Realizing Internet’s Promise Means Expanding Access to 4.3 Billion People without It, Secretary-General Tells Governance Forum

23 April 2014
SG/SM/15788-PI/2081

Realizing Internet’s Promise Means Expanding Access to 4.3 Billion People without It, Secretary-General Tells Governance Forum

23 April 2014
Secretary-General
SG/SM/15788 PI/2081
Department of Public Information • News and Media Division • New York

Realizing Internet’s Promise Means Expanding Access to 4.3 Billion

People without It, Secretary-General Tells Governance Forum

Following is UN Secretary-General Ban Ki-moon’s message, delivered by Wu Hongbo, Under-Secretary-General for Economic and Social Affairs, to the Global Multistakeholder Meeting on the Future of Internet Governance (NETmundial) in São Paulo today:

I thank the Government of Brazil for hosting the NETmundial meeting and I commend its global multistakeholder nature.  Only through inclusive and bottom-up participation will we be able to foster an accessible, open, secure and trustworthy Internet.

The Internet is transforming societies in all regions.  It is the backbone of our global economy and an essential vehicle for disseminating information and ideas.  One third of people now have access to the Internet and the knowledge and tools it provides.  Increasing numbers of people now have a platform to voice their opinions and participate in society, from commerce to democratic decision-making.  That is why it is essential that Internet governance policies continue to foster freedom of expression and the free flow of information.

The Internet and the information society hold tremendous promise for the post-2015 development agenda.  The Internet can strengthen efforts to eradicate poverty, address inequality and protect and renew the planet’s resources.  But realizing the promise means expanding Internet access to the nearly 4.3 billion people who currently lack it.  Most are in developing countries, and there are significant gender gaps.  Internet governance must therefore work to bridge the digital divide through inclusive rights-based policies.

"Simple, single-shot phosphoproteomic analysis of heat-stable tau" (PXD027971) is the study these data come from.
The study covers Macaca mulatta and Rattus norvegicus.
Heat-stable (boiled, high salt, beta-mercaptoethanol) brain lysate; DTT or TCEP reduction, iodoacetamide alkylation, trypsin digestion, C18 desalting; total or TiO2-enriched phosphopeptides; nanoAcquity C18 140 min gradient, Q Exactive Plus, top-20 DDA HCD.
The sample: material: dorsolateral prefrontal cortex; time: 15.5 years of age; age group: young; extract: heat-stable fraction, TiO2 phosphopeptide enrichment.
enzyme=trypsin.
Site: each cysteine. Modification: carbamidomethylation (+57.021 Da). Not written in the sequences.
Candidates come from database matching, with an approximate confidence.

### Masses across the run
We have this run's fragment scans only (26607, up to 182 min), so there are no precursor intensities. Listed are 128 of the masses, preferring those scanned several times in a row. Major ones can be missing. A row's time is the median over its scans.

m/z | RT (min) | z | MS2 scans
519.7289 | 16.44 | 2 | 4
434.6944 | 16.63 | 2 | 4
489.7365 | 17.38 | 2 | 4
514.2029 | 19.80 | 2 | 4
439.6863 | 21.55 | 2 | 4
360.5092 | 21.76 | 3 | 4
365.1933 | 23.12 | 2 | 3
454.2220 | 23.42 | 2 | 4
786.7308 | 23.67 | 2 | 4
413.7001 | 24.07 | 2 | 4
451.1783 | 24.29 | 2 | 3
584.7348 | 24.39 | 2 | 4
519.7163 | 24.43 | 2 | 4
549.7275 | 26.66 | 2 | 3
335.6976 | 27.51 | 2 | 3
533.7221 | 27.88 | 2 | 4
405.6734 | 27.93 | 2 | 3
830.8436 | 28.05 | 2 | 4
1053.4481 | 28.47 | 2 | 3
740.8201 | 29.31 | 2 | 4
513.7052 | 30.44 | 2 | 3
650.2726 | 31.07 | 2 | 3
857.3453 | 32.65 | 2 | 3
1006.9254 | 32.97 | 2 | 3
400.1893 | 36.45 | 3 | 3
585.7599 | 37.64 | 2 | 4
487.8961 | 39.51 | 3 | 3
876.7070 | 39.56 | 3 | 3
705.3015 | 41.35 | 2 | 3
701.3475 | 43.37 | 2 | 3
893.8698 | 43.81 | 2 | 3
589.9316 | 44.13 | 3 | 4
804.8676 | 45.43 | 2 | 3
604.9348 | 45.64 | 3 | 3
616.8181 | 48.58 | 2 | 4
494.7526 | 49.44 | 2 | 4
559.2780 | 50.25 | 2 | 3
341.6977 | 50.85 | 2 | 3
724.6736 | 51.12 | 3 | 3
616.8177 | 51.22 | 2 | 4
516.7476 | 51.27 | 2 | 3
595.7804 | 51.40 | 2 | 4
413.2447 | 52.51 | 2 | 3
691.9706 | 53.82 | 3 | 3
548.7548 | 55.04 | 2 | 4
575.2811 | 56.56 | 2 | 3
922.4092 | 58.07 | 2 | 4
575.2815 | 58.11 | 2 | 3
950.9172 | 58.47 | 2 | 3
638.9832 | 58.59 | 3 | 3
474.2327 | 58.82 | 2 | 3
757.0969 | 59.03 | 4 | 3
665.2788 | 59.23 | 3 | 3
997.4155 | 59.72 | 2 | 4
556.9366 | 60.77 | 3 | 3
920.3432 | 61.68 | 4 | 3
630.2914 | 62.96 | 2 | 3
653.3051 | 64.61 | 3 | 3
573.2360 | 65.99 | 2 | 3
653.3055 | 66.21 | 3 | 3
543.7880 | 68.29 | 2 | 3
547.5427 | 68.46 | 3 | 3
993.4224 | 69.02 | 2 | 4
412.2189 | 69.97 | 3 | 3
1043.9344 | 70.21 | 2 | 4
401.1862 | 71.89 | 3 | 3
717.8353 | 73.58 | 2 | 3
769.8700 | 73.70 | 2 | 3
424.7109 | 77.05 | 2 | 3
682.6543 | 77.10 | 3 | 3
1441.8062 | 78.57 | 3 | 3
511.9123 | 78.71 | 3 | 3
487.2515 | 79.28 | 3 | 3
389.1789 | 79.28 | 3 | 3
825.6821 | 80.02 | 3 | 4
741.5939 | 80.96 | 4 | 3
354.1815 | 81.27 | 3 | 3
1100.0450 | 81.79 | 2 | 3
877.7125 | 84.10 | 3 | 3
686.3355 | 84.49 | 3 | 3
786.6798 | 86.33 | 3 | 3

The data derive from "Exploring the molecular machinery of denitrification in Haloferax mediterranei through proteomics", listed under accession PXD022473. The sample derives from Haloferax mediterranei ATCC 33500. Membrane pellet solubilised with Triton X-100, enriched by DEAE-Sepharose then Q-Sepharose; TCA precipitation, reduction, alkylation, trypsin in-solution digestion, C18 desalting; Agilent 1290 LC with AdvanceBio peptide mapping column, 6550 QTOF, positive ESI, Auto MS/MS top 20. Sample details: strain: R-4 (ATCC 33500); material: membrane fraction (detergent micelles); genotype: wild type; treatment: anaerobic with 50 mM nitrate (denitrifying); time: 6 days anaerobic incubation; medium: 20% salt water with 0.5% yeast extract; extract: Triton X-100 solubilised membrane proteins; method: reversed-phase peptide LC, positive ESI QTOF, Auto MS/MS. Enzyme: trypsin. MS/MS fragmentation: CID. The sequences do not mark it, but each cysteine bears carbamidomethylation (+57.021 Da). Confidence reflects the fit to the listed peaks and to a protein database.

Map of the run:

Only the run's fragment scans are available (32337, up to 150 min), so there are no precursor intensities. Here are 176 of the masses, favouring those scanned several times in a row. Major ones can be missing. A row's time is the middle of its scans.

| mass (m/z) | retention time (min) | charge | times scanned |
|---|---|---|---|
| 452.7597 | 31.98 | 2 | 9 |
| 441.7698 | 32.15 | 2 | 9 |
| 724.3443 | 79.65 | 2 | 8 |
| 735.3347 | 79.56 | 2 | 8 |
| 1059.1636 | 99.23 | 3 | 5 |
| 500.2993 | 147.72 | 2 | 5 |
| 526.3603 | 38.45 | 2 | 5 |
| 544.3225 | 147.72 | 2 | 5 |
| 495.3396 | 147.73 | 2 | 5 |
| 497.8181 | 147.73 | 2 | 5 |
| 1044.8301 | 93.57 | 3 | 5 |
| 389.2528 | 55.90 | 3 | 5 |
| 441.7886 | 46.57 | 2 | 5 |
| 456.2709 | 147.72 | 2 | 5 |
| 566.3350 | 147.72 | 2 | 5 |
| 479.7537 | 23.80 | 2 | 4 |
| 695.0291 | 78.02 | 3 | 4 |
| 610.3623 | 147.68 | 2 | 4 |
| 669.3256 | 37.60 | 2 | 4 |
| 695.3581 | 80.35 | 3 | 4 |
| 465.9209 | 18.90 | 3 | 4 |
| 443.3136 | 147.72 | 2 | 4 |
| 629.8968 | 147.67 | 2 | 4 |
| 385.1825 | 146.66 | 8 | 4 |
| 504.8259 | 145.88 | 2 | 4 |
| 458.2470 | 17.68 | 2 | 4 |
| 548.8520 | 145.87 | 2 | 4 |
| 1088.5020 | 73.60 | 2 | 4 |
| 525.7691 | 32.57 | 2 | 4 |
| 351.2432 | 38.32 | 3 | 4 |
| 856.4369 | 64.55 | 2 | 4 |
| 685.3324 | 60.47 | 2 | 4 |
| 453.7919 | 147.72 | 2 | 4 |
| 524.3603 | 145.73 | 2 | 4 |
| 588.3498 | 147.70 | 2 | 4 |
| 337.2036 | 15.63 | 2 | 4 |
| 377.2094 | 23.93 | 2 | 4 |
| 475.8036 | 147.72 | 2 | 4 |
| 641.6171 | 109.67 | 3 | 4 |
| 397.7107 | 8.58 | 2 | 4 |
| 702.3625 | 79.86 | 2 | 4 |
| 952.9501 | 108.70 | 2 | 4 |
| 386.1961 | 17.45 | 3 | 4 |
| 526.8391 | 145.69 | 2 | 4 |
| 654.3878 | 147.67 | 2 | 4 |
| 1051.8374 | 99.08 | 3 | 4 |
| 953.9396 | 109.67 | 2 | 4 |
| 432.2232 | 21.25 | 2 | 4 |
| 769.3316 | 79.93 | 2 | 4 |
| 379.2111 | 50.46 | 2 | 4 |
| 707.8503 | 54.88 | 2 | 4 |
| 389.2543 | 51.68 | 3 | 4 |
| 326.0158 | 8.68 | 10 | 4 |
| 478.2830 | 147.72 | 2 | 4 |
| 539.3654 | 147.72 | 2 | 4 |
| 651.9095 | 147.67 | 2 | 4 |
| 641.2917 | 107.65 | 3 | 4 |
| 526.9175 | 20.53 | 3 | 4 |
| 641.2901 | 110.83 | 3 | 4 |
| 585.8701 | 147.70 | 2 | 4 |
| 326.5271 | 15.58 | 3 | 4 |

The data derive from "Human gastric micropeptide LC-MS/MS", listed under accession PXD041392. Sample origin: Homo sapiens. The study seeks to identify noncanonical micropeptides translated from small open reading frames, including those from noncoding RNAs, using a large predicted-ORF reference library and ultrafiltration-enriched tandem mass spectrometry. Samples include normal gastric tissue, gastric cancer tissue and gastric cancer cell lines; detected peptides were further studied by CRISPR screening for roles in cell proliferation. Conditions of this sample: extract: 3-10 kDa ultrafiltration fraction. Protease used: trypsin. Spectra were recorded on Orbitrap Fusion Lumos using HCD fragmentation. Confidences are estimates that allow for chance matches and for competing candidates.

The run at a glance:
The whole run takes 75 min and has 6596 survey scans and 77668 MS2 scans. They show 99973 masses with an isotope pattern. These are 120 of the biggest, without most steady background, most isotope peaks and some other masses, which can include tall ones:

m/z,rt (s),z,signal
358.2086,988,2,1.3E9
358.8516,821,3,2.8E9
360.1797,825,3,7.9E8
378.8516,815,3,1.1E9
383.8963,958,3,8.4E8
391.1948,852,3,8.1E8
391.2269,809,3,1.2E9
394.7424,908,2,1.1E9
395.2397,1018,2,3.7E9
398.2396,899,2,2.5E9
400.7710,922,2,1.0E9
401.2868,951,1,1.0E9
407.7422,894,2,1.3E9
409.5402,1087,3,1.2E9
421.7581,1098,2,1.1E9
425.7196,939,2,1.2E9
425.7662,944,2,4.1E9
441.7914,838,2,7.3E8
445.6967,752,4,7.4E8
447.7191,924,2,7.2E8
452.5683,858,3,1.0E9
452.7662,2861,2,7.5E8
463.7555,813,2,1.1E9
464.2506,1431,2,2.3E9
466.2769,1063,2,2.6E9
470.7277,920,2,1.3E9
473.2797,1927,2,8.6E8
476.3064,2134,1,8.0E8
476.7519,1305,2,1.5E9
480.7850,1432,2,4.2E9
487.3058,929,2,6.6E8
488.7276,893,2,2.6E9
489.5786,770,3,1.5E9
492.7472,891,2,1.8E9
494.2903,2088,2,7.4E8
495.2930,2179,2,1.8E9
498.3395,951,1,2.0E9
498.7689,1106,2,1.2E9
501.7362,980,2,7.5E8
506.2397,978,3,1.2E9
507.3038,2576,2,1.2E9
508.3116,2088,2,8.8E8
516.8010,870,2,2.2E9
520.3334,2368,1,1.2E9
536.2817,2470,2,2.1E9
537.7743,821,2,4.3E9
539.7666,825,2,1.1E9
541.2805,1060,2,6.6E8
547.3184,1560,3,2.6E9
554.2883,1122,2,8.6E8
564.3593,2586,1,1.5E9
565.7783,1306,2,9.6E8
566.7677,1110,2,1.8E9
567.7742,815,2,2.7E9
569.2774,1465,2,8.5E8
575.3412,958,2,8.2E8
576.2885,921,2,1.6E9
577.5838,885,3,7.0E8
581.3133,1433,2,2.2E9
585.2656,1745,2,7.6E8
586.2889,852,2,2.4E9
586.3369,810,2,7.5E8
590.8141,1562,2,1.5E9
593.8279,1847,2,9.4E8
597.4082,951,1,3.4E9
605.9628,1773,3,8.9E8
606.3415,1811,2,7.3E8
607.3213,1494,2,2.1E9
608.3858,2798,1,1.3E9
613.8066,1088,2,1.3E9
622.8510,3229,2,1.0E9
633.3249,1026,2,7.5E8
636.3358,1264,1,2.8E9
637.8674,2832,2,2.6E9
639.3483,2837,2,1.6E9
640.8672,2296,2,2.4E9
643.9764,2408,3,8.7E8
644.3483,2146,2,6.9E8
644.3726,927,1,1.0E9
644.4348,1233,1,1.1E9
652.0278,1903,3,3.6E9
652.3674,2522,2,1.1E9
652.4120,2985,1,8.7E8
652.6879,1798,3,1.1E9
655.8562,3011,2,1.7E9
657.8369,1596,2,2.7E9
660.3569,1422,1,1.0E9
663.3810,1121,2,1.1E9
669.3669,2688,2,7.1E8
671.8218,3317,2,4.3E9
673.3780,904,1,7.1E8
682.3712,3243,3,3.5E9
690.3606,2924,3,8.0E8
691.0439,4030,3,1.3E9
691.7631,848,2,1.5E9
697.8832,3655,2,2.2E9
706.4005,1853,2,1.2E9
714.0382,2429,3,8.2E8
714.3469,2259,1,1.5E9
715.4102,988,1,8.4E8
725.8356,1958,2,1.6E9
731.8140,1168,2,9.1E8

Internet governance should aim for universal access to an interoperable, globally connected and safe online space.  To this end, the principles of the World Summit on the Information Society remain relevant.  The United Nations invites all stakeholders to join in the ongoing Summit review process.  Confidence in the Internet and its governance is vital if it is to effectively contribute to sustainable development.

In this connection, I wish to inform the meeting I will appoint Ambassador Jānis Kārkliņš of Latvia as Chair of the Multistakeholder Advisory Group of the Internet Governance Forum.  I count on Mr. Kārkliņš to promote strengthened Internet governance through broader participation, not only by Governments, but also the private sector and civil society, including the academic and technical communities.

Building consensus on a roadmap for the future of Internet governance is crucial.  This NETmundial is an important milestone.  I wish you a productive meeting.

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For information media • not an official record
For information media. Not an official record.